Andy Auld is a researcher working on a PhD in Disability and Cultural Studies at Bath Spa University. With a background in Cultural Studies and Gender Studies, his research focuses on the intersection of disability, mental health, art, class and capitalism. Natasha Sutton Williams caught up with Auld to discuss his work on the D4D project and explore how he is collaborating with learning disabled artists to generate both art and academic text through inclusive research methodologies.
Auld’s PhD thesis considers how learning-disabled artists experience inclusive art spaces, and how these spaces affect the artists’ sense of self and community. “As someone who has volunteered for various inclusive arts organizations, I was struck by the unique atmosphere I found in these spaces,” says Auld. “I work at Community Focus, an all-inclusive arts centre in London where there is a really strong sense of community evident in the studio that goes beyond my experience of non-disabled art studios. This is because it knowingly doubles up as a studio space and a social space. Learning disabled people often have less opportunity to dictate how they spend their leisure time, so these spaces become significant because they have an opportunity to build an identity that goes beyond many of their other relationships, like with family or carers. These spaces are a place where learning disabled artists can build relationships as artists and peers, and build friendships which are based on mutual interests. These friendships are created through sharing creative practice together. I’m really drawn to the ways these inclusive arts organisations work, and how they do not define the people that go there as participants, patients or clients. They’re defined as artists, which is a really empowering label, whether or not those individuals choose to run with that label or not. Many of the artists that work in these spaces have gone on to achieve noteworthy success within the mainstream art world.”
Through his PhD work, Auld is interrogating how academics conduct research about disabled people. “As someone without a learning disability, I had real questions about whether I’m the appropriate person to do this research,” states Auld. “There’s this phrase ‘nothing about us without us’ which came from the disability scene. There’s a strong history of disability advocacy that makes it clear Deaf people should be built into Deaf academia, and physically impaired people should be given more opportunities to write about their physical impairments. However, when it comes to learning disability, there’s this barrier of academia using either incredibly intricate language or using spaces that really aren’t accessible to learning disabled or neurodiverse people. I want to make sure my research is truly led by the artists themselves and is not just me observing them or interviewing them.”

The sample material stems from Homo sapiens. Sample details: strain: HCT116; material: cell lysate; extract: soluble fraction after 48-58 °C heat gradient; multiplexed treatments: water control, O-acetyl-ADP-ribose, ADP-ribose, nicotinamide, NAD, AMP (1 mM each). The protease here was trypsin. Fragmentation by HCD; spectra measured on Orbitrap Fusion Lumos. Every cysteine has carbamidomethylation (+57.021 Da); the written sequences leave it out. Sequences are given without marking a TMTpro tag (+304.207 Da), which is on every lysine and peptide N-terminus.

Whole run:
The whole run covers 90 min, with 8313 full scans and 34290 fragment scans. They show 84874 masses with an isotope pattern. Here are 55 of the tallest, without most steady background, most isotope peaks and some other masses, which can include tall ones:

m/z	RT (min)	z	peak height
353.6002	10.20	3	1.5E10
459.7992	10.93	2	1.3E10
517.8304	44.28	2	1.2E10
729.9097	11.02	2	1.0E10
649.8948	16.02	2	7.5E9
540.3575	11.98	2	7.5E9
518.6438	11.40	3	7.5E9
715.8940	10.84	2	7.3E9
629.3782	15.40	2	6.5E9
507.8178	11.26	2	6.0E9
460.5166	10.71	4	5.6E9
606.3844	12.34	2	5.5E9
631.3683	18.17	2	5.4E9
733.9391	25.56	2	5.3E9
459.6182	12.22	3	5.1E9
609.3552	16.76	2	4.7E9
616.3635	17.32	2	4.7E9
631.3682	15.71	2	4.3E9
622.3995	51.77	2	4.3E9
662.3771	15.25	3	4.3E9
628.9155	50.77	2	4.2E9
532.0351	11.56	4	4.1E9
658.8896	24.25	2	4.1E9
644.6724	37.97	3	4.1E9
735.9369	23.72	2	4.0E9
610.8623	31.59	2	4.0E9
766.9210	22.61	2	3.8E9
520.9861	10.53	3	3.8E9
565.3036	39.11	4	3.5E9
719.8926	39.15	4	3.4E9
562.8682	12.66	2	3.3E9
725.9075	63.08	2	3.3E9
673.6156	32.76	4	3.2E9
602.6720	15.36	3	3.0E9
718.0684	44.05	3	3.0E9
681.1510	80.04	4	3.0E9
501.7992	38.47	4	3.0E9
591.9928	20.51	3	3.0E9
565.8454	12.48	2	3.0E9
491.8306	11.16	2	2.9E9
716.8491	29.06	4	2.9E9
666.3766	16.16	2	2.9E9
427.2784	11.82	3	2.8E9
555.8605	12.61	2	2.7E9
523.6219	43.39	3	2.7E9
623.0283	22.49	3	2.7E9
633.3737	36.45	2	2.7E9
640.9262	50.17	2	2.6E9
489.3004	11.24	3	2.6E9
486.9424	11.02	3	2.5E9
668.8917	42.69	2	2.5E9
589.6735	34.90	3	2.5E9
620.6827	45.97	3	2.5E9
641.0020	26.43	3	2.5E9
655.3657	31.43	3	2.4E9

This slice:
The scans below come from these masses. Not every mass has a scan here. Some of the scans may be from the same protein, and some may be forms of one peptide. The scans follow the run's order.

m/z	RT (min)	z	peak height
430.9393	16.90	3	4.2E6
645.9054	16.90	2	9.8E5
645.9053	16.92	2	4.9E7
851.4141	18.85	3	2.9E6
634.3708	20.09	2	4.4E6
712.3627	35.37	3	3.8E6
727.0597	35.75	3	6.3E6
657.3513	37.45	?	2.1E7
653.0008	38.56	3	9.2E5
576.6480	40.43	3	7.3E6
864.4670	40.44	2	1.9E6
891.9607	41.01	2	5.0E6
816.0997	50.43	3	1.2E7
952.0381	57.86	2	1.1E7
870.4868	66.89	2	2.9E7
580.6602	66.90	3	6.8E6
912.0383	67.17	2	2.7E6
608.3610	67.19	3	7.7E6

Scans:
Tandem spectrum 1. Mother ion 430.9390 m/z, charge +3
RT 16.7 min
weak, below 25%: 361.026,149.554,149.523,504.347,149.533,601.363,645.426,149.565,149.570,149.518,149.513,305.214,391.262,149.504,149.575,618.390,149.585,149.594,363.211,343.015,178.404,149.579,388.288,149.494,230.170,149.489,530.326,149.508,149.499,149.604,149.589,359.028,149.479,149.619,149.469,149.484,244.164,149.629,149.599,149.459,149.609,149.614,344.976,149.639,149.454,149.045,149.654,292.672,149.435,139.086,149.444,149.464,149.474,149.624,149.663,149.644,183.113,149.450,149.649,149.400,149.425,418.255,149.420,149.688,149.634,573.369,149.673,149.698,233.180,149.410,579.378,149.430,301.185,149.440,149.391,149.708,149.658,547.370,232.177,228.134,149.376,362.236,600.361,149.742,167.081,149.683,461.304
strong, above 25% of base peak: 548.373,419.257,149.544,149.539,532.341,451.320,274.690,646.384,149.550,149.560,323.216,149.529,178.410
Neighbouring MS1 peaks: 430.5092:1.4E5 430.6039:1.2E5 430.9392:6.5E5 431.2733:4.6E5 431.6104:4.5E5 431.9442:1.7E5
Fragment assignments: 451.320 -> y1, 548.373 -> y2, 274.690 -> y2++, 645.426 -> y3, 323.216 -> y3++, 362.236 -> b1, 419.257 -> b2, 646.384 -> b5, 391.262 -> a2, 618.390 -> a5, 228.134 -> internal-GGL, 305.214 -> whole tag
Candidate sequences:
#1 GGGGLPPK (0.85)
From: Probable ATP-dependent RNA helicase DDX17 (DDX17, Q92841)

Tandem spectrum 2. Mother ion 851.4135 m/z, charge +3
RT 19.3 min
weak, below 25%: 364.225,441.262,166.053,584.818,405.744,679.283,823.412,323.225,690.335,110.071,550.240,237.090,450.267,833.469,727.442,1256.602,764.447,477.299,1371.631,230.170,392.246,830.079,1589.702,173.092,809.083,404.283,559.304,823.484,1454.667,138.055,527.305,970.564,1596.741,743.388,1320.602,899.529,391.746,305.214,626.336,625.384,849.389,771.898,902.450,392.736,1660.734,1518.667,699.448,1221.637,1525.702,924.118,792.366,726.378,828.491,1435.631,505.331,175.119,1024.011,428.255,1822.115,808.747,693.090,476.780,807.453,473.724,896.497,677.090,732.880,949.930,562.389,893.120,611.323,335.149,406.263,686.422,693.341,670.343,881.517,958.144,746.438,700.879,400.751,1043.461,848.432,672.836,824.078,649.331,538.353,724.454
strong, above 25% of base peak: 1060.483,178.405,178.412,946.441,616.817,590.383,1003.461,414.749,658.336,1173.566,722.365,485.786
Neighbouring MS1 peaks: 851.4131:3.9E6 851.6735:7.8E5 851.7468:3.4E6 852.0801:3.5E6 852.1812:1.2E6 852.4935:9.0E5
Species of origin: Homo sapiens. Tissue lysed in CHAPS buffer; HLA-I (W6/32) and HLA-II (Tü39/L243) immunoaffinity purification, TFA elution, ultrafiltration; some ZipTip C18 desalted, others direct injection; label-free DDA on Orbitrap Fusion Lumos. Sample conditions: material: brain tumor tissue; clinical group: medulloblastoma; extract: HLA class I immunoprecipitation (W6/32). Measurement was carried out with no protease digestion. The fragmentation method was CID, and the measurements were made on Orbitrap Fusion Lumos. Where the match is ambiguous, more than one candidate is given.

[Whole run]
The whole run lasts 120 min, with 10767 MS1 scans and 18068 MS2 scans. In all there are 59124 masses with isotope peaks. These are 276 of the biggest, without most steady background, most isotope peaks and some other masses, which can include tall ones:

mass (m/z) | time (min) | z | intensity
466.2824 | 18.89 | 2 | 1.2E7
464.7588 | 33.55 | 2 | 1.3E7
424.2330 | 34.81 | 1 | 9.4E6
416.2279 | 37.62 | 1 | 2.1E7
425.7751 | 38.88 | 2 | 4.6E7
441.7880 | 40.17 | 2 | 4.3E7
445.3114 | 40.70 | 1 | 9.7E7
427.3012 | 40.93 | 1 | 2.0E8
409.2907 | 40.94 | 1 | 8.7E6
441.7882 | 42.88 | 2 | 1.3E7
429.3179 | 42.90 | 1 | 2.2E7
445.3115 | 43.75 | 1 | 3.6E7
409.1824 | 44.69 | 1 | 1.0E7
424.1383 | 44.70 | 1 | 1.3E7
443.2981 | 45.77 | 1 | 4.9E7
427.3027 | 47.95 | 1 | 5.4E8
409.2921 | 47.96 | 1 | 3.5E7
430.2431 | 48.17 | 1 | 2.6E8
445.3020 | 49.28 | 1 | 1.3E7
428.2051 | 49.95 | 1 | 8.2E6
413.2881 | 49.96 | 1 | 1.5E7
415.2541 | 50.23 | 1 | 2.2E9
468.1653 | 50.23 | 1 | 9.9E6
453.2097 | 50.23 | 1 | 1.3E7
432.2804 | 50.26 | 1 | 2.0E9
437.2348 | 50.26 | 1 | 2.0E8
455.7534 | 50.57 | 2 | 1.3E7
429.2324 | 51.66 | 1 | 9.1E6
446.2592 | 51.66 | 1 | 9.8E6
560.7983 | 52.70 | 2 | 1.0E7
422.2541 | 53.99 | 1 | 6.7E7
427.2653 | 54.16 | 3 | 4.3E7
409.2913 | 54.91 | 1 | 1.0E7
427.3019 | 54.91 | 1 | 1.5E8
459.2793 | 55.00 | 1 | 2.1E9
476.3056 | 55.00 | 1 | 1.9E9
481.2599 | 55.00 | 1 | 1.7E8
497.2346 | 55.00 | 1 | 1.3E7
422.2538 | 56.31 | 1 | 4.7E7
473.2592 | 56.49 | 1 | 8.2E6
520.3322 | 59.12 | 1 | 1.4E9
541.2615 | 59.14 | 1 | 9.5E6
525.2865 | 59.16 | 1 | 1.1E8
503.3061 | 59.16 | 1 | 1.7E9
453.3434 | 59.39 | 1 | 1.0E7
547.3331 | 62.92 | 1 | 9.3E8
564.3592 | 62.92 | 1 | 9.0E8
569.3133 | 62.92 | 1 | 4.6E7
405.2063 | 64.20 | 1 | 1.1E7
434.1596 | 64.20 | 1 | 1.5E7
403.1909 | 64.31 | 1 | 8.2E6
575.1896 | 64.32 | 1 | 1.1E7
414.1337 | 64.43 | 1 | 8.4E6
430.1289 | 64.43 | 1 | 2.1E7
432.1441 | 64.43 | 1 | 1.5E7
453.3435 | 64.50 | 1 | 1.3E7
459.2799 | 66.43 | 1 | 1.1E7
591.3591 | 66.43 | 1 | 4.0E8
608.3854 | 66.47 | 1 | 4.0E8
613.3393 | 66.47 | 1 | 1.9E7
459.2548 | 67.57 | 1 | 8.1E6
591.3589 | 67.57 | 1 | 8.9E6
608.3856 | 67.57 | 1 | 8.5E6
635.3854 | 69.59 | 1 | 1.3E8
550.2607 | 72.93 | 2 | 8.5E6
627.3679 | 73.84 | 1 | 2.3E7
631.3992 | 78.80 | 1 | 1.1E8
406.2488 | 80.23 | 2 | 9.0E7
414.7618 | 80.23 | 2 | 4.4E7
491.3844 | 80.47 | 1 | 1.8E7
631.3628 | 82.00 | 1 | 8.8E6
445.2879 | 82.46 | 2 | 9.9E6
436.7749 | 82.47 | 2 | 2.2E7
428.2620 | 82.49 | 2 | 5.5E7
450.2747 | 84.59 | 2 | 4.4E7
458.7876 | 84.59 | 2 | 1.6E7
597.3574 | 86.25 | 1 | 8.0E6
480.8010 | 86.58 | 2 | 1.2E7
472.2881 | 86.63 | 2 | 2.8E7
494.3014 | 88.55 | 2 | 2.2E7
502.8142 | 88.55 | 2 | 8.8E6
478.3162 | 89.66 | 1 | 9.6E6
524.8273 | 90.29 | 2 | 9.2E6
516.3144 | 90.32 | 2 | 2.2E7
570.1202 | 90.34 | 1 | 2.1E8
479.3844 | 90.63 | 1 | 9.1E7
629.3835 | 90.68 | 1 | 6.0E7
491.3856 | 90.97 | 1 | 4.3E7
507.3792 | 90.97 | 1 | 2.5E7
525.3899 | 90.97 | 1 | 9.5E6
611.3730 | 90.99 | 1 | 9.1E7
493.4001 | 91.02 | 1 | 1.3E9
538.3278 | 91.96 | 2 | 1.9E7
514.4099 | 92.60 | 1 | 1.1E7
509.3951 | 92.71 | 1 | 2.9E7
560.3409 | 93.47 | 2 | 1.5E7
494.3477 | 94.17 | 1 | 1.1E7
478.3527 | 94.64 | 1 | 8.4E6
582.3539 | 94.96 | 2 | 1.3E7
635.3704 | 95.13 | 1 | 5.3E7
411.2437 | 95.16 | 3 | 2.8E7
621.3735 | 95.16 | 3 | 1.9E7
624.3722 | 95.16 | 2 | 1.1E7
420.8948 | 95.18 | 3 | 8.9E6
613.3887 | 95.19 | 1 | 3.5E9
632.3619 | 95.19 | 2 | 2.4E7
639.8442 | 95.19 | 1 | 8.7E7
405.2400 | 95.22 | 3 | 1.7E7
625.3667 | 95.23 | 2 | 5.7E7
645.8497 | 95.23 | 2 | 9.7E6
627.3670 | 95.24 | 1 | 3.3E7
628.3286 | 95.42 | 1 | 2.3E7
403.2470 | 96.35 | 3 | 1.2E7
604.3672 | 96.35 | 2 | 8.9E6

So how has Auld been achieving this? “I’ve been doing a lot of work on inclusive research, methodologies and practices and thinking about how to make my research inclusive. The plan was to conduct a series of face-to-face workshops, however much had to be reconfigured in light of Covid-19. So we had to go through a learning process to adapt to working online with participants throughout the duration, exploring their changing arts practices in light of the pandemic. The artists have been involved in the planning of these workshops and the lines of inquiry we have been following.”
“I’ve also been thinking about the research outcomes. If I’m producing a thesis about learning-disabled art and its practice as a non-disabled person, I have a responsibility to ensure the research is important and meaningful to the artists, rather than as a piece of academic rhetoric that doesn’t have any impact on the lives of these artists. The thing I’m most excited about is that there will be two research outcomes. One will be the thesis, the other will be a Zine, due to be released in 2022. My plan is to develop the project with a hands on role for participants as part of an editorial board. I’m going to look for funding for it but also have a model in mind for a self-funded venture. The plan is to showcase the artists’ work, which will be edited by the artists and myself using easy read language. Together we’ll curate an exhibition and create a catalogue to go with it, ensuring the artists can take the lead on how we share the research and how we talk about it.”